However, I don’t think seminary is absolutely necessary. I much prefer a practical apprenticeship with a pastor who has been to seminary. That way you can learn the knowledge, but also get practical ministry experience, understanding doctrine being only one of the requirements for church leadership after all. However, it may be the case, as it was with me, that there is no one in your church who is seminary trained. In that case you have to find someone you can learn from who has been trained, either by attending a seminary yourself or going through a curriculum such as the one from Third Millenium Ministries.
On Monday I posted that Dr. Michael Bird was coming to the seminary I attend. I was able to ask him a question about productivity, the answer to which I wanted to pass along to you guys.
Dr. Bird has a tremendous literary output, and I asked him what his work schedule was like to allow him to accomplish so much. He kindly answered me in some detail. He started off by telling me that he doesn’t watch much tv. He gets up at 6 am and is at work by 7. He works until 4 and goes home to spend time with the family. Every other night or so he works from 8 pm to 10 pm. I forget what he said about the weekends. He makes sure he writes 1000 words every day. This is a reduced schedule. He used to work from 8 pm to 1 am 6 days a week in addition to his morning work, but can’t keep that up anymore.
One thing he attributed his success to was discipline. He defined discipline as doing what you have to do before doing what you want to do. That’s helpful. Almost all of us would rather be watching tv or surfing the internet than reading hard books, or praying, or running sprints, or whatever discipline we are working on. The best put in the hours whether they feel like it or not.
I’m a foodie and love reading about top chefs, although being in seminary I can’t afford to go to their restaurants anymore. Their work ethic has always inspired me. A top restaurant expects their chefs to work 15 hours a day six days a week, many of them for free (to get experience). Of course this isn’t healthy or balanced, but I love people who push themselves towards excellence. Christian ministers need to be willing to devote themselves to God like cooks devote themselves to food. I don’t believe 15 hours a day is healthy even when it’s spent in ministry. But whatever it looks like for each of us, we need to pour our lives out before God remembering that our labors have eternal value and have great reward.
A friend posted a helpful and funny link containing a chart designed to tell you when to comment or ask questions in class and when to keep quiet. My favorite one is “Is your comment an attempt to teach the professor something you think he doesn’t know” if so “STOP! Don’t speak!” You’d be surprised how common that particular one is.
Today marks the beginning of my final semester in seminary. How the time has flown! I have a great lineup of classes this term:
The World of the New Testament – Concerns the life of Jews, Greeks, and Romans during the time of the New Testament
Prophetical Books – Covers the major and minor prophets. This is with Dr. Collins who was editor of the OT for the ESV. I’m weak on the minor prophets so I should learn a ton.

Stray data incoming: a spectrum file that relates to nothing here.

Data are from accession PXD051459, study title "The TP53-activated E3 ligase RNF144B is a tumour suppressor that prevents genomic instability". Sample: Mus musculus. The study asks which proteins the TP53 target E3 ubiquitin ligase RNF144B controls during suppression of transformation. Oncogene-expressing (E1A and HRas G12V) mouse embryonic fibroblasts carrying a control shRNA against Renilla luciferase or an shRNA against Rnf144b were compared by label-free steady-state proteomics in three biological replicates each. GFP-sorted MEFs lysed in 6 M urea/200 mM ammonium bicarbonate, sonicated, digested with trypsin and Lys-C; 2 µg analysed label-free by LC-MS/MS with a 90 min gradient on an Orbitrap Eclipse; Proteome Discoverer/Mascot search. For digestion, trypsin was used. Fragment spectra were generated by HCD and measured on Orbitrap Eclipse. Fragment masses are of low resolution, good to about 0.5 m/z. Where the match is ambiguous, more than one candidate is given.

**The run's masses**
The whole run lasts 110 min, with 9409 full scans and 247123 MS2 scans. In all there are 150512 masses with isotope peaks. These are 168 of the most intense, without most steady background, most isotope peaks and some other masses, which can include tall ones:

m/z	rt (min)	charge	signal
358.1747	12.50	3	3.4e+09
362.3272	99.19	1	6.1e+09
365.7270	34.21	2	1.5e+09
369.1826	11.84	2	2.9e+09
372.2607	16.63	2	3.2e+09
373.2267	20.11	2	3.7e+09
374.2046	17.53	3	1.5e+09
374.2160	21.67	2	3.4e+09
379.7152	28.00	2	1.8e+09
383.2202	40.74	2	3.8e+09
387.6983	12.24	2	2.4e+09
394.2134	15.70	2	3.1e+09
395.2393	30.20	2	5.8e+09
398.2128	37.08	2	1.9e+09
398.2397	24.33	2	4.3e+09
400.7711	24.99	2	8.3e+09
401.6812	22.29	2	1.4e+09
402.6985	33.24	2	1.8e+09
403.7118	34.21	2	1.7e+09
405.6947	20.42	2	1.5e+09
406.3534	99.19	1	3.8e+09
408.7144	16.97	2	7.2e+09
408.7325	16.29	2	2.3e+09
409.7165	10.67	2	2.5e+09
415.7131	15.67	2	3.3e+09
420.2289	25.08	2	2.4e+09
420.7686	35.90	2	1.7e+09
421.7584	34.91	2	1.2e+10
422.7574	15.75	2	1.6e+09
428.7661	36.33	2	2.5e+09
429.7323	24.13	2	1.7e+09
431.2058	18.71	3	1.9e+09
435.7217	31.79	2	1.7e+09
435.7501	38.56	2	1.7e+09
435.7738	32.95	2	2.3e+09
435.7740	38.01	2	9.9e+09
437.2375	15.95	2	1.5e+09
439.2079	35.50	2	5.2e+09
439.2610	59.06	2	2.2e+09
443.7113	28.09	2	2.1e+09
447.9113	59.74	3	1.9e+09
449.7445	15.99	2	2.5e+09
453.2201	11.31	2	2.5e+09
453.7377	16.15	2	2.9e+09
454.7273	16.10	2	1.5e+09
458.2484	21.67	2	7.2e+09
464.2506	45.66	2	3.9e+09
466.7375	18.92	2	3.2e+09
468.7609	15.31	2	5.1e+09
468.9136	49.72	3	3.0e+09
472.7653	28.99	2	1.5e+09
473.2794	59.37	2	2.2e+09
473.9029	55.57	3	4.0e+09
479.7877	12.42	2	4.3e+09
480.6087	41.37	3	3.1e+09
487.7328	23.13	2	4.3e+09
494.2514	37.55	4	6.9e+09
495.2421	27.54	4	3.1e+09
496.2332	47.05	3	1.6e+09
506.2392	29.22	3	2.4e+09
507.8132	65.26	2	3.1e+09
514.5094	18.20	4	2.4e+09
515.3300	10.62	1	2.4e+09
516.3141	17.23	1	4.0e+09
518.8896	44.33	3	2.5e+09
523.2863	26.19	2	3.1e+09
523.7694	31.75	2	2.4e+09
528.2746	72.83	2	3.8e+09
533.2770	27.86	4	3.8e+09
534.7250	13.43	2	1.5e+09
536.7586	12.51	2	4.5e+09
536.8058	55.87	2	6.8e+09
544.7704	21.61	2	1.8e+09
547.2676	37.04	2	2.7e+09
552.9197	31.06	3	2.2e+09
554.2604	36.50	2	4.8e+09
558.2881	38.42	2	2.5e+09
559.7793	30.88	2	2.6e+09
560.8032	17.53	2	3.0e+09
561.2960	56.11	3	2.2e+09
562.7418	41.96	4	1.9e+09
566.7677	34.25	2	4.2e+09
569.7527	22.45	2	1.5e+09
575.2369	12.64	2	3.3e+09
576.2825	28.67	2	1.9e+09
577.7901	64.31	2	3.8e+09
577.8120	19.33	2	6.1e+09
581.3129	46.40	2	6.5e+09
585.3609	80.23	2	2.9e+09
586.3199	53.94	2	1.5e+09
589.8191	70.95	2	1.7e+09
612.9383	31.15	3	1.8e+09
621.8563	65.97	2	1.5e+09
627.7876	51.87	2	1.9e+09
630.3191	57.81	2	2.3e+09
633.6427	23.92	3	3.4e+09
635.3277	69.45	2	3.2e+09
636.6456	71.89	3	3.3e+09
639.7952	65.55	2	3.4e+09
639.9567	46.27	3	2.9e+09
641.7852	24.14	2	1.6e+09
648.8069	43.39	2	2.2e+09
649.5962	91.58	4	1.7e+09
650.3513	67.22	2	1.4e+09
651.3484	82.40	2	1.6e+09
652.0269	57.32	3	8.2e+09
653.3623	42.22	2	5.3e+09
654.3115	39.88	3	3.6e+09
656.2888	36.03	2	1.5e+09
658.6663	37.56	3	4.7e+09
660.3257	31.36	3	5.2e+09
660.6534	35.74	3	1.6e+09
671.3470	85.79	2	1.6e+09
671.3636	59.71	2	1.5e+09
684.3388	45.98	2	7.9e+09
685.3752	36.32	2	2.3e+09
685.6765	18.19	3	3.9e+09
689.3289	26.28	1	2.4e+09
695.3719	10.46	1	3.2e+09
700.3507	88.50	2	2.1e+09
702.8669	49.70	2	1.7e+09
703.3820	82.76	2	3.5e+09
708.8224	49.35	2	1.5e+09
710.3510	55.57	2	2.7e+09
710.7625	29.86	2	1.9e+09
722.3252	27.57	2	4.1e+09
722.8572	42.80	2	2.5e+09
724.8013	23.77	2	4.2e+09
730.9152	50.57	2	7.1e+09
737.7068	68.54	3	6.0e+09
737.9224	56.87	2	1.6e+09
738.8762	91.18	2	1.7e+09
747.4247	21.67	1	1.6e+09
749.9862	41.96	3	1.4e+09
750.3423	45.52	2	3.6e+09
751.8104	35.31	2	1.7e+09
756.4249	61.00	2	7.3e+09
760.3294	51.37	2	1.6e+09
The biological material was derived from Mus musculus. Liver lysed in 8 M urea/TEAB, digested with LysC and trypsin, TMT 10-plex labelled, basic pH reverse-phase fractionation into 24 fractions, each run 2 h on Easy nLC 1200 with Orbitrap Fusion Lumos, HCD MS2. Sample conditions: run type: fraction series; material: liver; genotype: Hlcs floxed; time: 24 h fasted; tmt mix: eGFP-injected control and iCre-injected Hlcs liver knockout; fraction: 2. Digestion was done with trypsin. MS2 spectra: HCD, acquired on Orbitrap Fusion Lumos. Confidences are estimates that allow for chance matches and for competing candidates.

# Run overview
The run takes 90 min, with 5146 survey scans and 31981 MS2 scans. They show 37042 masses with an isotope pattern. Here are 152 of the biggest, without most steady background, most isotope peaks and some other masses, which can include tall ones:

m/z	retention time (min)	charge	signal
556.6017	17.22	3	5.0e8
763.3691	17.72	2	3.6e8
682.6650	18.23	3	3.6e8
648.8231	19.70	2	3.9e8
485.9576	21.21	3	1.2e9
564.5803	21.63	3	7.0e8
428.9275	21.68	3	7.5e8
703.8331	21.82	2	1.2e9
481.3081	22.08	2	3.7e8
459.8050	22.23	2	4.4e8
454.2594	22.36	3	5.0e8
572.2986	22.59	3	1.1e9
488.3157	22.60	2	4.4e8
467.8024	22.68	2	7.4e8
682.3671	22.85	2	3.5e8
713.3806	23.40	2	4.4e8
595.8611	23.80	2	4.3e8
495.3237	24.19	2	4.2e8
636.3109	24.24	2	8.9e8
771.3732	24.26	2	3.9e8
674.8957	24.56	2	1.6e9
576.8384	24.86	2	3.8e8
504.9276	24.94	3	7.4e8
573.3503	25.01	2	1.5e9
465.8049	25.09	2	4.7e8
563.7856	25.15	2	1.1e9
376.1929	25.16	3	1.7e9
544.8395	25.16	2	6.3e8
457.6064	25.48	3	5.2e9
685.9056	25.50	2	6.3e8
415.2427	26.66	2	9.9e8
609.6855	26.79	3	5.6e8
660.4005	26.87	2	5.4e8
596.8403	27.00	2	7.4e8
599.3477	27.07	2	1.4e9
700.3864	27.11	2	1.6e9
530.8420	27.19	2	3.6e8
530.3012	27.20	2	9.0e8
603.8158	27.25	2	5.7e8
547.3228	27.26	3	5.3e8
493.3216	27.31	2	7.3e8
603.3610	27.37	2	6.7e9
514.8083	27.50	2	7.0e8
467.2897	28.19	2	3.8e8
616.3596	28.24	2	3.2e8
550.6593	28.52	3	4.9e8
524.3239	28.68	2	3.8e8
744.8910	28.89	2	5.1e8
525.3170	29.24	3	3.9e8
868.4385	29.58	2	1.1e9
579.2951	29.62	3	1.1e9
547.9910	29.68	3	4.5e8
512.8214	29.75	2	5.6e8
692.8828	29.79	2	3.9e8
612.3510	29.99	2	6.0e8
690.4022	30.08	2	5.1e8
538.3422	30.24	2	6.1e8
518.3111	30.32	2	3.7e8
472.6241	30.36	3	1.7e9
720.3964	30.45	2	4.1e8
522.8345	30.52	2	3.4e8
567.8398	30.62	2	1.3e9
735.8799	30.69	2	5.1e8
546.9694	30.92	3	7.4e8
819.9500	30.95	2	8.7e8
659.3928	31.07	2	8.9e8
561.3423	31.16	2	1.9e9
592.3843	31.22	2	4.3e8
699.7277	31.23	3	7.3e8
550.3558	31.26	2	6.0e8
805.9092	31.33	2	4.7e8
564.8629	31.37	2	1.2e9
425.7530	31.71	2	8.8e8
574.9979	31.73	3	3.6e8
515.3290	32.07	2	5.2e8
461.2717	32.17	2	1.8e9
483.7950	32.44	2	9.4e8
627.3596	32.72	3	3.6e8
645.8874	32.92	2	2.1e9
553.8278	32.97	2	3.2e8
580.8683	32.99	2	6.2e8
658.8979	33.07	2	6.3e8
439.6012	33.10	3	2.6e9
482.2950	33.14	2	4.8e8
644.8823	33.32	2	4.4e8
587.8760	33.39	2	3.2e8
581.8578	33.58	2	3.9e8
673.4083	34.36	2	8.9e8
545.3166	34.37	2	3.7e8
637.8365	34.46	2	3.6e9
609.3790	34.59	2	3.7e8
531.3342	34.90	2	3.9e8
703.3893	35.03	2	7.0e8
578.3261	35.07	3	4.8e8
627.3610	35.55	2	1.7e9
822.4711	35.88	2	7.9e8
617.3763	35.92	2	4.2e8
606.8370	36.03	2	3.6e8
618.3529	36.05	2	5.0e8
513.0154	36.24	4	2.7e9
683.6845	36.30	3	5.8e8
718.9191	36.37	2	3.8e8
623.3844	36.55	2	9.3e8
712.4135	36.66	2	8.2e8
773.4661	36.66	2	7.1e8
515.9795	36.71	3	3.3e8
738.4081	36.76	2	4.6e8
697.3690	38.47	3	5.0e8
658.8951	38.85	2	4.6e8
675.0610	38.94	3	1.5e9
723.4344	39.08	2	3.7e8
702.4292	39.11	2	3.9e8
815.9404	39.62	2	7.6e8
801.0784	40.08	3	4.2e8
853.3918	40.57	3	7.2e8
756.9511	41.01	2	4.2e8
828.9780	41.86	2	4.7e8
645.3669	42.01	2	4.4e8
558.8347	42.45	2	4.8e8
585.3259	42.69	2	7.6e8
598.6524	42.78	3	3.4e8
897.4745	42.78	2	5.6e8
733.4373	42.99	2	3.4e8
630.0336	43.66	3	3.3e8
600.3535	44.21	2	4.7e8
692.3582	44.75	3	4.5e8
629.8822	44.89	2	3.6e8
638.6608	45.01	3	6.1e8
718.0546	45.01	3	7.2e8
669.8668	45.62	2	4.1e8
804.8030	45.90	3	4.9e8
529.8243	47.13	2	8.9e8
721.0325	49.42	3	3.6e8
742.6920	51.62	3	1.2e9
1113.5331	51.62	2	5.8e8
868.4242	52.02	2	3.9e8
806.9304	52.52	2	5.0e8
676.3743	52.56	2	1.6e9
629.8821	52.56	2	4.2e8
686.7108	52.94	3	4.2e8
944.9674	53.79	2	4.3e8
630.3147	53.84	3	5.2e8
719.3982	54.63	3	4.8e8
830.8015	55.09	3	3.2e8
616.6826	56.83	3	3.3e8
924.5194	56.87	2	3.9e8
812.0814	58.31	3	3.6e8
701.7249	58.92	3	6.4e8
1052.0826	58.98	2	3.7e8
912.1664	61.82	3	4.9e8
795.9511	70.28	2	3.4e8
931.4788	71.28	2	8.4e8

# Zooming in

Historical Books – Covers narrative historical books of the OT. Again I’m pretty weak on these books. I know the story, but don’t know how to read them theologically.
Pentateuch – I’ve already taken this class, but the professor who is teaching it was on sabbatical at the time. Supposed to be one of the best classes at Covenant when he teaches it.
God and Humanity – A systematic theology class concerning, you guessed it, God and man. Dr. Williams (author of Far as the Curse is Found, a great intro to the Biblical story) is an excellent teacher, once you get used to his somewhat brusque approach.
Master’s Thesis – I’ve got until March 4 to turn in 60 to 80 pages concerning Matthew’s reports that faith can move mountains. I didn’t realize the deadline was so soon until the beginning of last week. February is going to be a very, very ugly month. Every morning I tell myself “you only have to write 2 pages today” so as not to panic.
I haven’t written a personal update for a while, and my situation has changed dramatically since the summer so it is time for an update. I came to Seminary planning to get a PhD in New Testament Studies. Last spring I had a personal crisis and switched off the PhD track and into preparation for pastoral ministry. Then during the summer, when I got my spring grades and realized that I was able to do PhD level work, I switched back to the PhD track. Continue reading
It’s been a little over a year since I moved to Covenant Theological Seminary to start their Master’s in Exegetical Theology program so I wanted to give you an update on what it’s been like and how I’ve changed over that time.
The Usefulness of Seminary in General
I used to be skeptical about seminary. A pastor’s degree costs about $40,000 (my degree is around $104,000 with PhD). That seems like a lot of money. But think about it this way – assume the pastor pastors for 30 years after graduating with an annual church budget of $500,000. Over his career that equals $15 million or 0.3% of the cost of seminary. Isn’t spending 0.3% of the church budget on training the primary leader to shepherd, preach, and read the Bible worth it? Of course it is.